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Discussion Starter · #7 ·
I taught my gelding how to bow and shake hands/hooves. I didn't use a clicker but I did use food. :wink: I'm teaching him how to hug and other things like come, stay and follow (which are now on hold since I've become injured) but anythings possible with a bit of food and common sense! :lol:

I don't know if those are tricks that sound good to you so if you want me to explain how I trained him to do it then just ask! And don't worry about the whole with treats they can become food pushy, etc, etc. It's in my program to avoid that but still get a result. lol

I love trick training! :lol:
I would be interested to hear how you tough to shake!

I will read up on the clicker training for the added knowledge but I probably wont use it. I also don't worry about the "getting to pushy" thing because I teach my horse respect and I will not tolerate nippy or disrespectful behavior. I started my mare with hugging yesterday by giving treats and by the end of today she was doing it on command without treats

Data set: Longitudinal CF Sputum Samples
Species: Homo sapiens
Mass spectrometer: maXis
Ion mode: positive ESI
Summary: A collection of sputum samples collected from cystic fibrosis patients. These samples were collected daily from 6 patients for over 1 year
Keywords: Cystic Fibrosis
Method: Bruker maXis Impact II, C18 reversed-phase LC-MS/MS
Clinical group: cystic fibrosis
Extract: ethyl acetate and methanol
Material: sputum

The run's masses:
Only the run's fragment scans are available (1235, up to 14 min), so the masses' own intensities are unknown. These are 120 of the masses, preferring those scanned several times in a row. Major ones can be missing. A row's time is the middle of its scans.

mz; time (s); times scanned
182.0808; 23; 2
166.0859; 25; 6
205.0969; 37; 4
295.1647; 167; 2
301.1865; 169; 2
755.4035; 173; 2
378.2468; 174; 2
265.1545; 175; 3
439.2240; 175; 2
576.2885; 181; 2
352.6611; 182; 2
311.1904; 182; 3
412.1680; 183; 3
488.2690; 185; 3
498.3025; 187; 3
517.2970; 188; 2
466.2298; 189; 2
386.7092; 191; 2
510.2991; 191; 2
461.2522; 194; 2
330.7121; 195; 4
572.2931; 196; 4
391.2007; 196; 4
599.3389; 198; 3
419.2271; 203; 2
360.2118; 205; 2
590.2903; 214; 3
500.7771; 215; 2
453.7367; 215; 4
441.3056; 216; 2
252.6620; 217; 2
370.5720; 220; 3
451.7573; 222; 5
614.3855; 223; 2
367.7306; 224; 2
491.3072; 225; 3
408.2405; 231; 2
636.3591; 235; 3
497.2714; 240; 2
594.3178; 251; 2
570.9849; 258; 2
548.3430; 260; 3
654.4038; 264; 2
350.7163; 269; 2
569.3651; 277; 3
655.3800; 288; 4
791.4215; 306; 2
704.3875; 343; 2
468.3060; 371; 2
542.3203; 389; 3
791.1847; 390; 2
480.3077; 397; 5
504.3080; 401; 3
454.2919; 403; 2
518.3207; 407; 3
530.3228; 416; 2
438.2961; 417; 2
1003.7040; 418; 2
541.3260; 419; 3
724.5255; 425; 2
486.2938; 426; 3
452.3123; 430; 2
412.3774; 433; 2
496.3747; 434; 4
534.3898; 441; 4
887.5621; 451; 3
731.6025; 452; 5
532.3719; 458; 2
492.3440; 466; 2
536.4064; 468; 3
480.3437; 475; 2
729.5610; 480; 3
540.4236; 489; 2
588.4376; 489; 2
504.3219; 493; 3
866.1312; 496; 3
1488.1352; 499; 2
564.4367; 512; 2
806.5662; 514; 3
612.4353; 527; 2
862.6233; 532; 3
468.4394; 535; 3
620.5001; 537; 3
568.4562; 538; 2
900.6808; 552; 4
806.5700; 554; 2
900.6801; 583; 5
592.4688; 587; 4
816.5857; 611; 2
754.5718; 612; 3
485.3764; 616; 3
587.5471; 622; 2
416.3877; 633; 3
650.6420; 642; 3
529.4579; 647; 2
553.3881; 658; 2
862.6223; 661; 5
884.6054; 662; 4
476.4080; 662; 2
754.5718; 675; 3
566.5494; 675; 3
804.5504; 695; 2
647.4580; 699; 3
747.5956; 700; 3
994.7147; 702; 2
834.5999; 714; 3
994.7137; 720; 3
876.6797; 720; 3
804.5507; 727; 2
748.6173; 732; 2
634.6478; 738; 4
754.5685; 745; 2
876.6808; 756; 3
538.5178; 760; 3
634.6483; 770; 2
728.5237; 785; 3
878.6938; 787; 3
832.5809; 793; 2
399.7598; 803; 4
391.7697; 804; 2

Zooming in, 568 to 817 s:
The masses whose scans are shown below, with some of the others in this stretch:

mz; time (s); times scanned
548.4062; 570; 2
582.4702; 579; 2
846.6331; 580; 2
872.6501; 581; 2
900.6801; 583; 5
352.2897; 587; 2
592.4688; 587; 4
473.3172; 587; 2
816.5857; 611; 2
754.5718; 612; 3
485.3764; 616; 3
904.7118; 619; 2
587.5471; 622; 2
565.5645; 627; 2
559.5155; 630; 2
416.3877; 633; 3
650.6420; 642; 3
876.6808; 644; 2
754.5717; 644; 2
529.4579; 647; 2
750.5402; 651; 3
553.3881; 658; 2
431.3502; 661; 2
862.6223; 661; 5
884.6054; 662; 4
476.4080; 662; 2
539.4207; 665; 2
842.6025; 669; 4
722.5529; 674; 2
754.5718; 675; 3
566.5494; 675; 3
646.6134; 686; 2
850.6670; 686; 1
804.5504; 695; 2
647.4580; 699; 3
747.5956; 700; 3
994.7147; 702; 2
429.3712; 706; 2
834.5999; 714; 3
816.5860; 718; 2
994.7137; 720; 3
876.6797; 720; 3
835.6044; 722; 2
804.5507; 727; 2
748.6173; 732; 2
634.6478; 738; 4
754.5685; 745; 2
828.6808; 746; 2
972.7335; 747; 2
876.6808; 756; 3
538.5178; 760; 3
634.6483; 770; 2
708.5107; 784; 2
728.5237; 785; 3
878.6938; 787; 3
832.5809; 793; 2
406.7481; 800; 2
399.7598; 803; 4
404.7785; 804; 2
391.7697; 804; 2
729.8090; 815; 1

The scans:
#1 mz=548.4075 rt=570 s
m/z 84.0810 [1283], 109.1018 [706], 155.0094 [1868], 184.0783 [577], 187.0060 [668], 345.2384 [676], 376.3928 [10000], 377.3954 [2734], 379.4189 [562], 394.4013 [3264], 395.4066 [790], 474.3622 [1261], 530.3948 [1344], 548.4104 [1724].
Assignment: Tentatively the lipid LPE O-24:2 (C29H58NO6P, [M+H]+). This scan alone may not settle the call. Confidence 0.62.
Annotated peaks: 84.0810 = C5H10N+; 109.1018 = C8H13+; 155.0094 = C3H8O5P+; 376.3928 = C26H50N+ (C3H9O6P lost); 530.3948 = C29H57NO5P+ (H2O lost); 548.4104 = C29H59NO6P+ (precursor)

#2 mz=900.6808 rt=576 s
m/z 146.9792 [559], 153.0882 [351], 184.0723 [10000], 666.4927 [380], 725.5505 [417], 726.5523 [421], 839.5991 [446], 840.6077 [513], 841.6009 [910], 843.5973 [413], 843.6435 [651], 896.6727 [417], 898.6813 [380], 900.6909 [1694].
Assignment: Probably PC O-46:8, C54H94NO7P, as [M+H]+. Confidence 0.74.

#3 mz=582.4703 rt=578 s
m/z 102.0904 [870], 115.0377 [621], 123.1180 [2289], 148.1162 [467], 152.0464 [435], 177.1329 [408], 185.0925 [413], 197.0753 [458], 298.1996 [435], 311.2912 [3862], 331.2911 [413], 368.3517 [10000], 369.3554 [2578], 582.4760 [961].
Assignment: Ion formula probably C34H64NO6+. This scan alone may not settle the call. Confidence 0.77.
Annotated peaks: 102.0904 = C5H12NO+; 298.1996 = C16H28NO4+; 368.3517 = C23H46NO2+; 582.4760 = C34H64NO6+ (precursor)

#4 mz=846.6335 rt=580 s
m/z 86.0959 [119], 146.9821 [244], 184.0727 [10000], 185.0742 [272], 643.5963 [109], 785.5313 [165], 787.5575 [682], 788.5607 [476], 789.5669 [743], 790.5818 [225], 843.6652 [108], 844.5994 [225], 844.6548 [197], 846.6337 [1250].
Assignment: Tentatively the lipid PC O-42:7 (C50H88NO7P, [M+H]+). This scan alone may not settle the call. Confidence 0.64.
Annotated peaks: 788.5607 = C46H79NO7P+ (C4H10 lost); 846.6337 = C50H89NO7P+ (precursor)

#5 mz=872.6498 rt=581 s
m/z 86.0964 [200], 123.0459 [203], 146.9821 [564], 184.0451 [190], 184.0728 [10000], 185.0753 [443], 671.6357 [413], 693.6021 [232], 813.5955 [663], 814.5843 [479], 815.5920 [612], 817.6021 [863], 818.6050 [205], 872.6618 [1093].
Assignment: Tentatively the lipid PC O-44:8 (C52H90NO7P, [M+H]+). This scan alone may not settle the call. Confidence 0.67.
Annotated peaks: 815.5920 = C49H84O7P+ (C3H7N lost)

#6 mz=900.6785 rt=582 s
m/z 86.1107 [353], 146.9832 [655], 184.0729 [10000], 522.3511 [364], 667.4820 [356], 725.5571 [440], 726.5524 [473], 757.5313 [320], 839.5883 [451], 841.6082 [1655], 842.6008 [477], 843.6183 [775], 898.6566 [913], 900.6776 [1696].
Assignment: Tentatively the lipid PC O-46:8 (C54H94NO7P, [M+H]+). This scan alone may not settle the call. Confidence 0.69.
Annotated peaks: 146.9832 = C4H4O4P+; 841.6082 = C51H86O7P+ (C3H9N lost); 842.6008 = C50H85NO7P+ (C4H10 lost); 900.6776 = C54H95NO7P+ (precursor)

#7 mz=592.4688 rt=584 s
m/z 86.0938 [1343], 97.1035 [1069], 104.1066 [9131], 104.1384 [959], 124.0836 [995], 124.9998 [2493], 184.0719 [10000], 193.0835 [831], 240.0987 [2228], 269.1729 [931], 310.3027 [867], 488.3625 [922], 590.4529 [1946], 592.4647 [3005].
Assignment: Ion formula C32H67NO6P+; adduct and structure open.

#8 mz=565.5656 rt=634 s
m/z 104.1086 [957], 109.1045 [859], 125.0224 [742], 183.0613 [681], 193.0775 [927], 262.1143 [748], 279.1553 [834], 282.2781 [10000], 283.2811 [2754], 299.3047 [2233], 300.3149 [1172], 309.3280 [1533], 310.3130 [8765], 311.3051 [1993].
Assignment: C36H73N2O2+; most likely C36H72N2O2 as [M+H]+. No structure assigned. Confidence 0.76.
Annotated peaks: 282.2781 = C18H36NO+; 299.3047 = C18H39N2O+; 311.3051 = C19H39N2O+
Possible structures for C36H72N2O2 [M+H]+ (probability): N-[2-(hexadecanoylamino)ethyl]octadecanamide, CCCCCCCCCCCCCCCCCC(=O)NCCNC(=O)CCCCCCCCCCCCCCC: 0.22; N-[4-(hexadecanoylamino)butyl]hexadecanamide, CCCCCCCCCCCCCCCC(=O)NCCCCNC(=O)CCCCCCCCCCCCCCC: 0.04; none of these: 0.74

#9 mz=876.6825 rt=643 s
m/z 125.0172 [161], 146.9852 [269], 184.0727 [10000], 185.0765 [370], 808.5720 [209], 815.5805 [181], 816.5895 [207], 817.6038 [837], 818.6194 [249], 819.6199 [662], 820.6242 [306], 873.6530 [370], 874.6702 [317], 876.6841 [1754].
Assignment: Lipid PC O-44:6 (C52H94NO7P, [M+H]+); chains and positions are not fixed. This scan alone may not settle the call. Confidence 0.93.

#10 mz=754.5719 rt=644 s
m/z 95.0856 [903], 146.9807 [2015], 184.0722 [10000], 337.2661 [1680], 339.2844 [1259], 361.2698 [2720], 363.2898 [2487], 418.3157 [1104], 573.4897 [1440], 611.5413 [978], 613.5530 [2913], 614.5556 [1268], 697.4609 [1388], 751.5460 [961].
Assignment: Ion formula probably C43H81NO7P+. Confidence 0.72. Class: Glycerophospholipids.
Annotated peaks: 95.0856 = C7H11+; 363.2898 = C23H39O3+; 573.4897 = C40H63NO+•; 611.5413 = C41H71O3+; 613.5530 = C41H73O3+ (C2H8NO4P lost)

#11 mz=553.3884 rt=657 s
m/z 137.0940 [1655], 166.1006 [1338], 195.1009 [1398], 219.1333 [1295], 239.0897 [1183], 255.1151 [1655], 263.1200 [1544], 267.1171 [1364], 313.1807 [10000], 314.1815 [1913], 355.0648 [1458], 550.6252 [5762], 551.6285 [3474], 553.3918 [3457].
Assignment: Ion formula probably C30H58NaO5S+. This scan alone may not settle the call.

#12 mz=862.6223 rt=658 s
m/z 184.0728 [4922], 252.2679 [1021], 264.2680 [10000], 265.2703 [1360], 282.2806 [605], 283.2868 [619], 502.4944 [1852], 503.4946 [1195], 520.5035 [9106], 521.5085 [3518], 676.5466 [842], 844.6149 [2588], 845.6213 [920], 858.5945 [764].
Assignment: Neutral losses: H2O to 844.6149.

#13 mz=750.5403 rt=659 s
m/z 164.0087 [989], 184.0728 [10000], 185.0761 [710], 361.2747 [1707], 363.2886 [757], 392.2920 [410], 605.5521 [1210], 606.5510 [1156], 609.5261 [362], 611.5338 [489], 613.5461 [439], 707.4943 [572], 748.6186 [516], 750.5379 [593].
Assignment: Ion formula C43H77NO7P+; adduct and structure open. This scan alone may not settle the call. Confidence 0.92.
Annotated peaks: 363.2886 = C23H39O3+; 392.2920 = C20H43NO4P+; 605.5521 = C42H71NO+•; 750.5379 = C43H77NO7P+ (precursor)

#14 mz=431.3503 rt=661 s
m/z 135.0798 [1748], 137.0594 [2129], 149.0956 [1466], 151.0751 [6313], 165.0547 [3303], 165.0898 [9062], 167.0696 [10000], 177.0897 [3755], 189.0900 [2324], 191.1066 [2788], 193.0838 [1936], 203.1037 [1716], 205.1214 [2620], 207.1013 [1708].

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To teach him to shake I made sure he had a halter and a leadrope on. (long enough so I could get away, but not enough that he could get tangled up in) If you have someone to help you by holding your horse and rewarding right away the first few times it goes a lot easier!